The global container shortage: How it's affecting the supply chain
The global container shortage continues to wreak havoc on the global supply chain, causing a ripple effect on businesses worldwide as they struggle to get their products to market.
Considering the significant impact the container shortage has had on the global economy, it’s worth exploring what led to the crisis and what it means for suppliers and consumers?
The global container shortage was caused by a perfect storm of events, including the COVID-19 pandemic, which has led to a decrease in the availability of containers.
In early 2020, a series of lockdowns — that began in China and then quickly spread through Europe, the United States and worldwide — led to the halt of economic movement and production. This created the North American supply chain bottleneck.
The container shortage can be attributed to the following factors, including:
Suppliers and consumers around the world are feeling the effects of container shortages.
The ability to meet demand is an essential part of being a supplier. When this is not possible, it can have a massive impact on businesses and, by extension, consumers.
For suppliers, the container shortage has led to:
For consumers, the container shortage has resulted in:
With that said, the current situation shows no signs of abating anytime soon, so it’s vital for suppliers and consumers alike to be aware of how the container shortage might affect them now and into the future.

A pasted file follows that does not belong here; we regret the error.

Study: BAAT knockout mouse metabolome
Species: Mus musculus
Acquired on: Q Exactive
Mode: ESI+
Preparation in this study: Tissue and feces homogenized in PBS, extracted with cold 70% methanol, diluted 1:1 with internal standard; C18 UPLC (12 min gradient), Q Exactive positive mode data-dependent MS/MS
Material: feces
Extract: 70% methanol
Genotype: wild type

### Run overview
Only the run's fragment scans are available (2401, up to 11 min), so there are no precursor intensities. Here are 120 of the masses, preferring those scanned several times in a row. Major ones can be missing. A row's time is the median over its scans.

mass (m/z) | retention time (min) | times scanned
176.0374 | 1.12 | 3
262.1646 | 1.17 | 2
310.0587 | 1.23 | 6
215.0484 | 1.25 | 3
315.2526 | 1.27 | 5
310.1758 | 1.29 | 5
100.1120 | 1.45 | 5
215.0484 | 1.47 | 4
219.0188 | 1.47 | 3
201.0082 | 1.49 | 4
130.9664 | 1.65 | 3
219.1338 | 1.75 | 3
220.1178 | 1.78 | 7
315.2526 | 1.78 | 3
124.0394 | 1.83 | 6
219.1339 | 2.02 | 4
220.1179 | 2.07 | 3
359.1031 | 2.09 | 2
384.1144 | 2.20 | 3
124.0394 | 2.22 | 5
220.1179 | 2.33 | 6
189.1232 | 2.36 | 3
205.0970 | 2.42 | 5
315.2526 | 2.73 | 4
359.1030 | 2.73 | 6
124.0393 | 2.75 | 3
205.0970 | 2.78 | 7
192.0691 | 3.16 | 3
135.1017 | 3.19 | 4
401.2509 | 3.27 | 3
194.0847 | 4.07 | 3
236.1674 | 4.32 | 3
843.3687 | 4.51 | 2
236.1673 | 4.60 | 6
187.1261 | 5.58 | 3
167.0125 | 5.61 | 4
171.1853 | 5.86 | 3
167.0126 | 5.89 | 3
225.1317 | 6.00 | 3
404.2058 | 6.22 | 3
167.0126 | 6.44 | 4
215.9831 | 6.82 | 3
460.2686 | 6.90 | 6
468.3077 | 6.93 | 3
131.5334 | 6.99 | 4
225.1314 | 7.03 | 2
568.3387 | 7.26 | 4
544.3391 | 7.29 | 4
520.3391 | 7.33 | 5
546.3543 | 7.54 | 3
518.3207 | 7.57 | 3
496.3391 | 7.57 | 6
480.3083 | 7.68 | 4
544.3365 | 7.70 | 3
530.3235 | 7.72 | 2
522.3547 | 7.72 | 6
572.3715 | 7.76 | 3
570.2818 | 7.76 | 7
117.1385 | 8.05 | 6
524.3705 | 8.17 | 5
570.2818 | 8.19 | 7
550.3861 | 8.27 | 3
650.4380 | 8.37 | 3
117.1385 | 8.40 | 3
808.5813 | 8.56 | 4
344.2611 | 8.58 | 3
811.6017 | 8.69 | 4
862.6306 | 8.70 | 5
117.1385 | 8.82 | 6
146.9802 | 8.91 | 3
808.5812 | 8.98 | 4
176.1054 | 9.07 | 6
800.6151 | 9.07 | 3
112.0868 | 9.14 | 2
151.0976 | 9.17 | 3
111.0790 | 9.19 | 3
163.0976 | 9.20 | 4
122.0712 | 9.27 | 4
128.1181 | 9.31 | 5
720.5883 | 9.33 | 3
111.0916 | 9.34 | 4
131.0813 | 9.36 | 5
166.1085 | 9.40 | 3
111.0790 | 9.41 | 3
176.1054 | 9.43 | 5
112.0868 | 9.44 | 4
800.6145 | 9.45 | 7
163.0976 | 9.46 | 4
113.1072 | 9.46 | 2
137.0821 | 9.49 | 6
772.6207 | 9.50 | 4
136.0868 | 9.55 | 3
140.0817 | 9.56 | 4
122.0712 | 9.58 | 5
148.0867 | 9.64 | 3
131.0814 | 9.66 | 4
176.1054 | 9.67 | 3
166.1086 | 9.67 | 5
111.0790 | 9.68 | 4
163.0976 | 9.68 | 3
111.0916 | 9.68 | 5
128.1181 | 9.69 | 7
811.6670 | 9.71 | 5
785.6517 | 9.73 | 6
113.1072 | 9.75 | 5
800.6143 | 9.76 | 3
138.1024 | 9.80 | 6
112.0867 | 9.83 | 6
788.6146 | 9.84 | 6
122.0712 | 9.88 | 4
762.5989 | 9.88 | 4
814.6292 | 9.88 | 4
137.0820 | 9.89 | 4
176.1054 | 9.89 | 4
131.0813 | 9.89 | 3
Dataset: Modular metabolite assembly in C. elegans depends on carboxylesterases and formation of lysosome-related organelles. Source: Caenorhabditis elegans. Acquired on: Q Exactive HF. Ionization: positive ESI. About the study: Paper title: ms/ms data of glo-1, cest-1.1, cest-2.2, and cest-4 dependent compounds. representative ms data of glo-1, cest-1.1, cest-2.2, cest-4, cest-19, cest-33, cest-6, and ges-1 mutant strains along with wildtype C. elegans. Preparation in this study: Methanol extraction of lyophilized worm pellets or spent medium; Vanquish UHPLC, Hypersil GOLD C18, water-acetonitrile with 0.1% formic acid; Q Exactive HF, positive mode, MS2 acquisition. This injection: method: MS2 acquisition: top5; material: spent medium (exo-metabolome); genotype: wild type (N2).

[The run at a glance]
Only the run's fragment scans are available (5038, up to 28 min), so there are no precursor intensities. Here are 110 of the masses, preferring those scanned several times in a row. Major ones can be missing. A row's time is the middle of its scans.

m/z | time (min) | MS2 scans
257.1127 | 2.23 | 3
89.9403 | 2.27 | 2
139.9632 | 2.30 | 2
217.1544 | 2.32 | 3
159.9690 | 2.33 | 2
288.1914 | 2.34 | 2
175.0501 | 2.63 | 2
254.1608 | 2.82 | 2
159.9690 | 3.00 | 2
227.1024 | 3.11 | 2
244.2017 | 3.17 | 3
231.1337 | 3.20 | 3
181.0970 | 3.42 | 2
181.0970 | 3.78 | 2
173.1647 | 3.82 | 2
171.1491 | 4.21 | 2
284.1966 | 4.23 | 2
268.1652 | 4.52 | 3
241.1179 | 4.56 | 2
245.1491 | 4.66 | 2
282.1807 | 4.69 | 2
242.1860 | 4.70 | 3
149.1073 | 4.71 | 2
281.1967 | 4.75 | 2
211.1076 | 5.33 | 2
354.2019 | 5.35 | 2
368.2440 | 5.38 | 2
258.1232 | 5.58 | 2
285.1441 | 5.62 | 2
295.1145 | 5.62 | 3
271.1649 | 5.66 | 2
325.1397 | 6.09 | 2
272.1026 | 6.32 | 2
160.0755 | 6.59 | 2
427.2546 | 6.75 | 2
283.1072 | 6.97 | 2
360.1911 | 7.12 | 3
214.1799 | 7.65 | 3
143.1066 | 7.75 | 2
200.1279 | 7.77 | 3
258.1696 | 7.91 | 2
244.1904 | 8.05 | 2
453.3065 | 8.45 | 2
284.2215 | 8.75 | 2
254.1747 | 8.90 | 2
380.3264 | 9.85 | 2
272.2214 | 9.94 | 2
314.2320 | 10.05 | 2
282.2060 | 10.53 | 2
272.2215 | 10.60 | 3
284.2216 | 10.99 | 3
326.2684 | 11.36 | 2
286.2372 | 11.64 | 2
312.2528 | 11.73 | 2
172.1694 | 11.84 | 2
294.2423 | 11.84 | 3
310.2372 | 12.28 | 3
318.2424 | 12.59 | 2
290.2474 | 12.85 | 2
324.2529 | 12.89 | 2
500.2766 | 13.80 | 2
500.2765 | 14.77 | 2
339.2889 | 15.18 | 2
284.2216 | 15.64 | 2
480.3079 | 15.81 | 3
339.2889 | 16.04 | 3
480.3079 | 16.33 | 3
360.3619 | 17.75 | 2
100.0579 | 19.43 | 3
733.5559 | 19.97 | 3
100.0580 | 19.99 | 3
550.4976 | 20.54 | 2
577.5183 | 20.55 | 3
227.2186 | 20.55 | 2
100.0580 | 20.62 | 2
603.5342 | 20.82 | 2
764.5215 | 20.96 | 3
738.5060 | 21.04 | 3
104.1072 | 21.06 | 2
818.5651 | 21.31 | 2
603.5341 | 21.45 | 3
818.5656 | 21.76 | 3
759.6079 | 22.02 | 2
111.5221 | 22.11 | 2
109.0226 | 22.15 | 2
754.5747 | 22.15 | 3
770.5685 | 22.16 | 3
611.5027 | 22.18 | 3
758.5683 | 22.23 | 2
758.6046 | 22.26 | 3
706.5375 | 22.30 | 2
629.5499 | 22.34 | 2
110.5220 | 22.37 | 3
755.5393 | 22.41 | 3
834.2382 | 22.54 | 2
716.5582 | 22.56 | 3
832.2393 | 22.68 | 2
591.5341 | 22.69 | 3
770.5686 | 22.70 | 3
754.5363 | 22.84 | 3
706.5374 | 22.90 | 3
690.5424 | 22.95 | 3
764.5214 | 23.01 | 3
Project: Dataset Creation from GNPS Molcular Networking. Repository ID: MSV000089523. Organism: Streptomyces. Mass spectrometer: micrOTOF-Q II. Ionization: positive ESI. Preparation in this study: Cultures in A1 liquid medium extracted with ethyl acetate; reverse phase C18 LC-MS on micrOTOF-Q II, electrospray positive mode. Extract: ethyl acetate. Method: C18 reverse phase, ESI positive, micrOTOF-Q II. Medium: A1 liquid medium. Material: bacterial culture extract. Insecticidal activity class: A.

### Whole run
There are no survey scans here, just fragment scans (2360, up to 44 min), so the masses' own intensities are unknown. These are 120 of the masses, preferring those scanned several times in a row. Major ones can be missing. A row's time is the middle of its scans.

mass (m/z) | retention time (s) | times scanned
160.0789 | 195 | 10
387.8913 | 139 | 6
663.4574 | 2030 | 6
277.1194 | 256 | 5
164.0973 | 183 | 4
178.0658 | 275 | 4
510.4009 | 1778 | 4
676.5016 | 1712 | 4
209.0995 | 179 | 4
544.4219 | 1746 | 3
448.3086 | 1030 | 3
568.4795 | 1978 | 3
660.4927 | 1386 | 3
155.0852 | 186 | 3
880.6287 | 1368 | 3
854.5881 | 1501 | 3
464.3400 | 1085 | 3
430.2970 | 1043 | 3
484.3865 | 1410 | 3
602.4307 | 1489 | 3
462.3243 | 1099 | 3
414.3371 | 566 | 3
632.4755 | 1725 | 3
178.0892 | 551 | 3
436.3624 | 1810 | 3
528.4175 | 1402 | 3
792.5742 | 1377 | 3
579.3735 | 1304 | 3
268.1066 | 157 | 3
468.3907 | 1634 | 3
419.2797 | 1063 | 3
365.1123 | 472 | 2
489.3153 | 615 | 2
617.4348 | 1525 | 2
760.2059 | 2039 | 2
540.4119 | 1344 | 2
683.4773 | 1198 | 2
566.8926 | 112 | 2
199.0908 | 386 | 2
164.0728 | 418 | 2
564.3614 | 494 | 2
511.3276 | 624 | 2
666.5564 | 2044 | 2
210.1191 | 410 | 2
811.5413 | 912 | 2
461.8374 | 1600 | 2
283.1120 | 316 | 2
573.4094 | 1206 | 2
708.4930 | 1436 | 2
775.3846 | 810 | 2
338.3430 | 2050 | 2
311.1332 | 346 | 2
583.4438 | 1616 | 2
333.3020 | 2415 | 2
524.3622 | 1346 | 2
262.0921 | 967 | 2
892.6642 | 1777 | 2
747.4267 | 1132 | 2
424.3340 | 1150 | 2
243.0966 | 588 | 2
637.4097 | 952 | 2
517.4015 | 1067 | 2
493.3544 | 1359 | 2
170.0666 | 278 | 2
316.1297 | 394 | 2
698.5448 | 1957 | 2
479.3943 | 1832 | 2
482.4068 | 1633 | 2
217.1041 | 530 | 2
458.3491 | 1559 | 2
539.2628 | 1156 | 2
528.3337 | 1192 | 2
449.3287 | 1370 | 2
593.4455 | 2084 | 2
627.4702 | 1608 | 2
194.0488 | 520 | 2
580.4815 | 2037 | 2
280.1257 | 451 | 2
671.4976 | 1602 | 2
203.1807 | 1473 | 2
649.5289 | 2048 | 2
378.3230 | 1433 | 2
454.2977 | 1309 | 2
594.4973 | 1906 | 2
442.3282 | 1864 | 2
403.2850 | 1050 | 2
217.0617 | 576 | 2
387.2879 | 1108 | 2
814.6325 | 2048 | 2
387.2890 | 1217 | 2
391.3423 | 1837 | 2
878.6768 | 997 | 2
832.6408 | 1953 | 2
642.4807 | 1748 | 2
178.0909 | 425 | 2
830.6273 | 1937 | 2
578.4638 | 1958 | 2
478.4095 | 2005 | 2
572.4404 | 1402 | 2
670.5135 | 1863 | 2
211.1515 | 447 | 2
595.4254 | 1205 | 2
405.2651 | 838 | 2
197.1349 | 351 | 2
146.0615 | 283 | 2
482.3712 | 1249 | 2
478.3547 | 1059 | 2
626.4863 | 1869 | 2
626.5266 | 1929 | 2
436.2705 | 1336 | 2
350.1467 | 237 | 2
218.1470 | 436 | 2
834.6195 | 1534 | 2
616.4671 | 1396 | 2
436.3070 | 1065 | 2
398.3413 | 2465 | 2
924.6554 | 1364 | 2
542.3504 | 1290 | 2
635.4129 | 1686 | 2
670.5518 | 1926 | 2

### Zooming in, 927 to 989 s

When manufacturers shut down factories in response to the pandemic, this caused large numbers of containers to be stopped at ports.
In response, carriers reduced the number of vessels out at sea to stabilise costs and the erosion of ocean rates. This meant empty containers weren’t picked up, significantly impacting Asian traders who couldn’t retrieve empty containers from North America.
According to a recent report by Windward, 1-in-5 (20%) of container vessels globally were waiting outside a congested port. And nearly 25% of those unberthed ships were still waiting outside of ports in China.
Drewry supply chain advisors predict that the latest global container disruption will worsen for importers before experiencing a partial improvement.
While there has been a reduction in Shanghai port calls since mid-April, sea-side congestion has worsened (peaking at 277 vessels). It’s estimated that up to 260,000 TEU of export cargo (an equivalent of 26 fully-loaded 10,000 TEU container ships) wasn’t shipped because of the Shanghai lockdown.
There are some things suppliers you can do to navigate the container shortage:
Hillebrand is here to help you navigate the container shortage and keep your business running smoothly. Contact us today to learn more about how we can help or request a quote.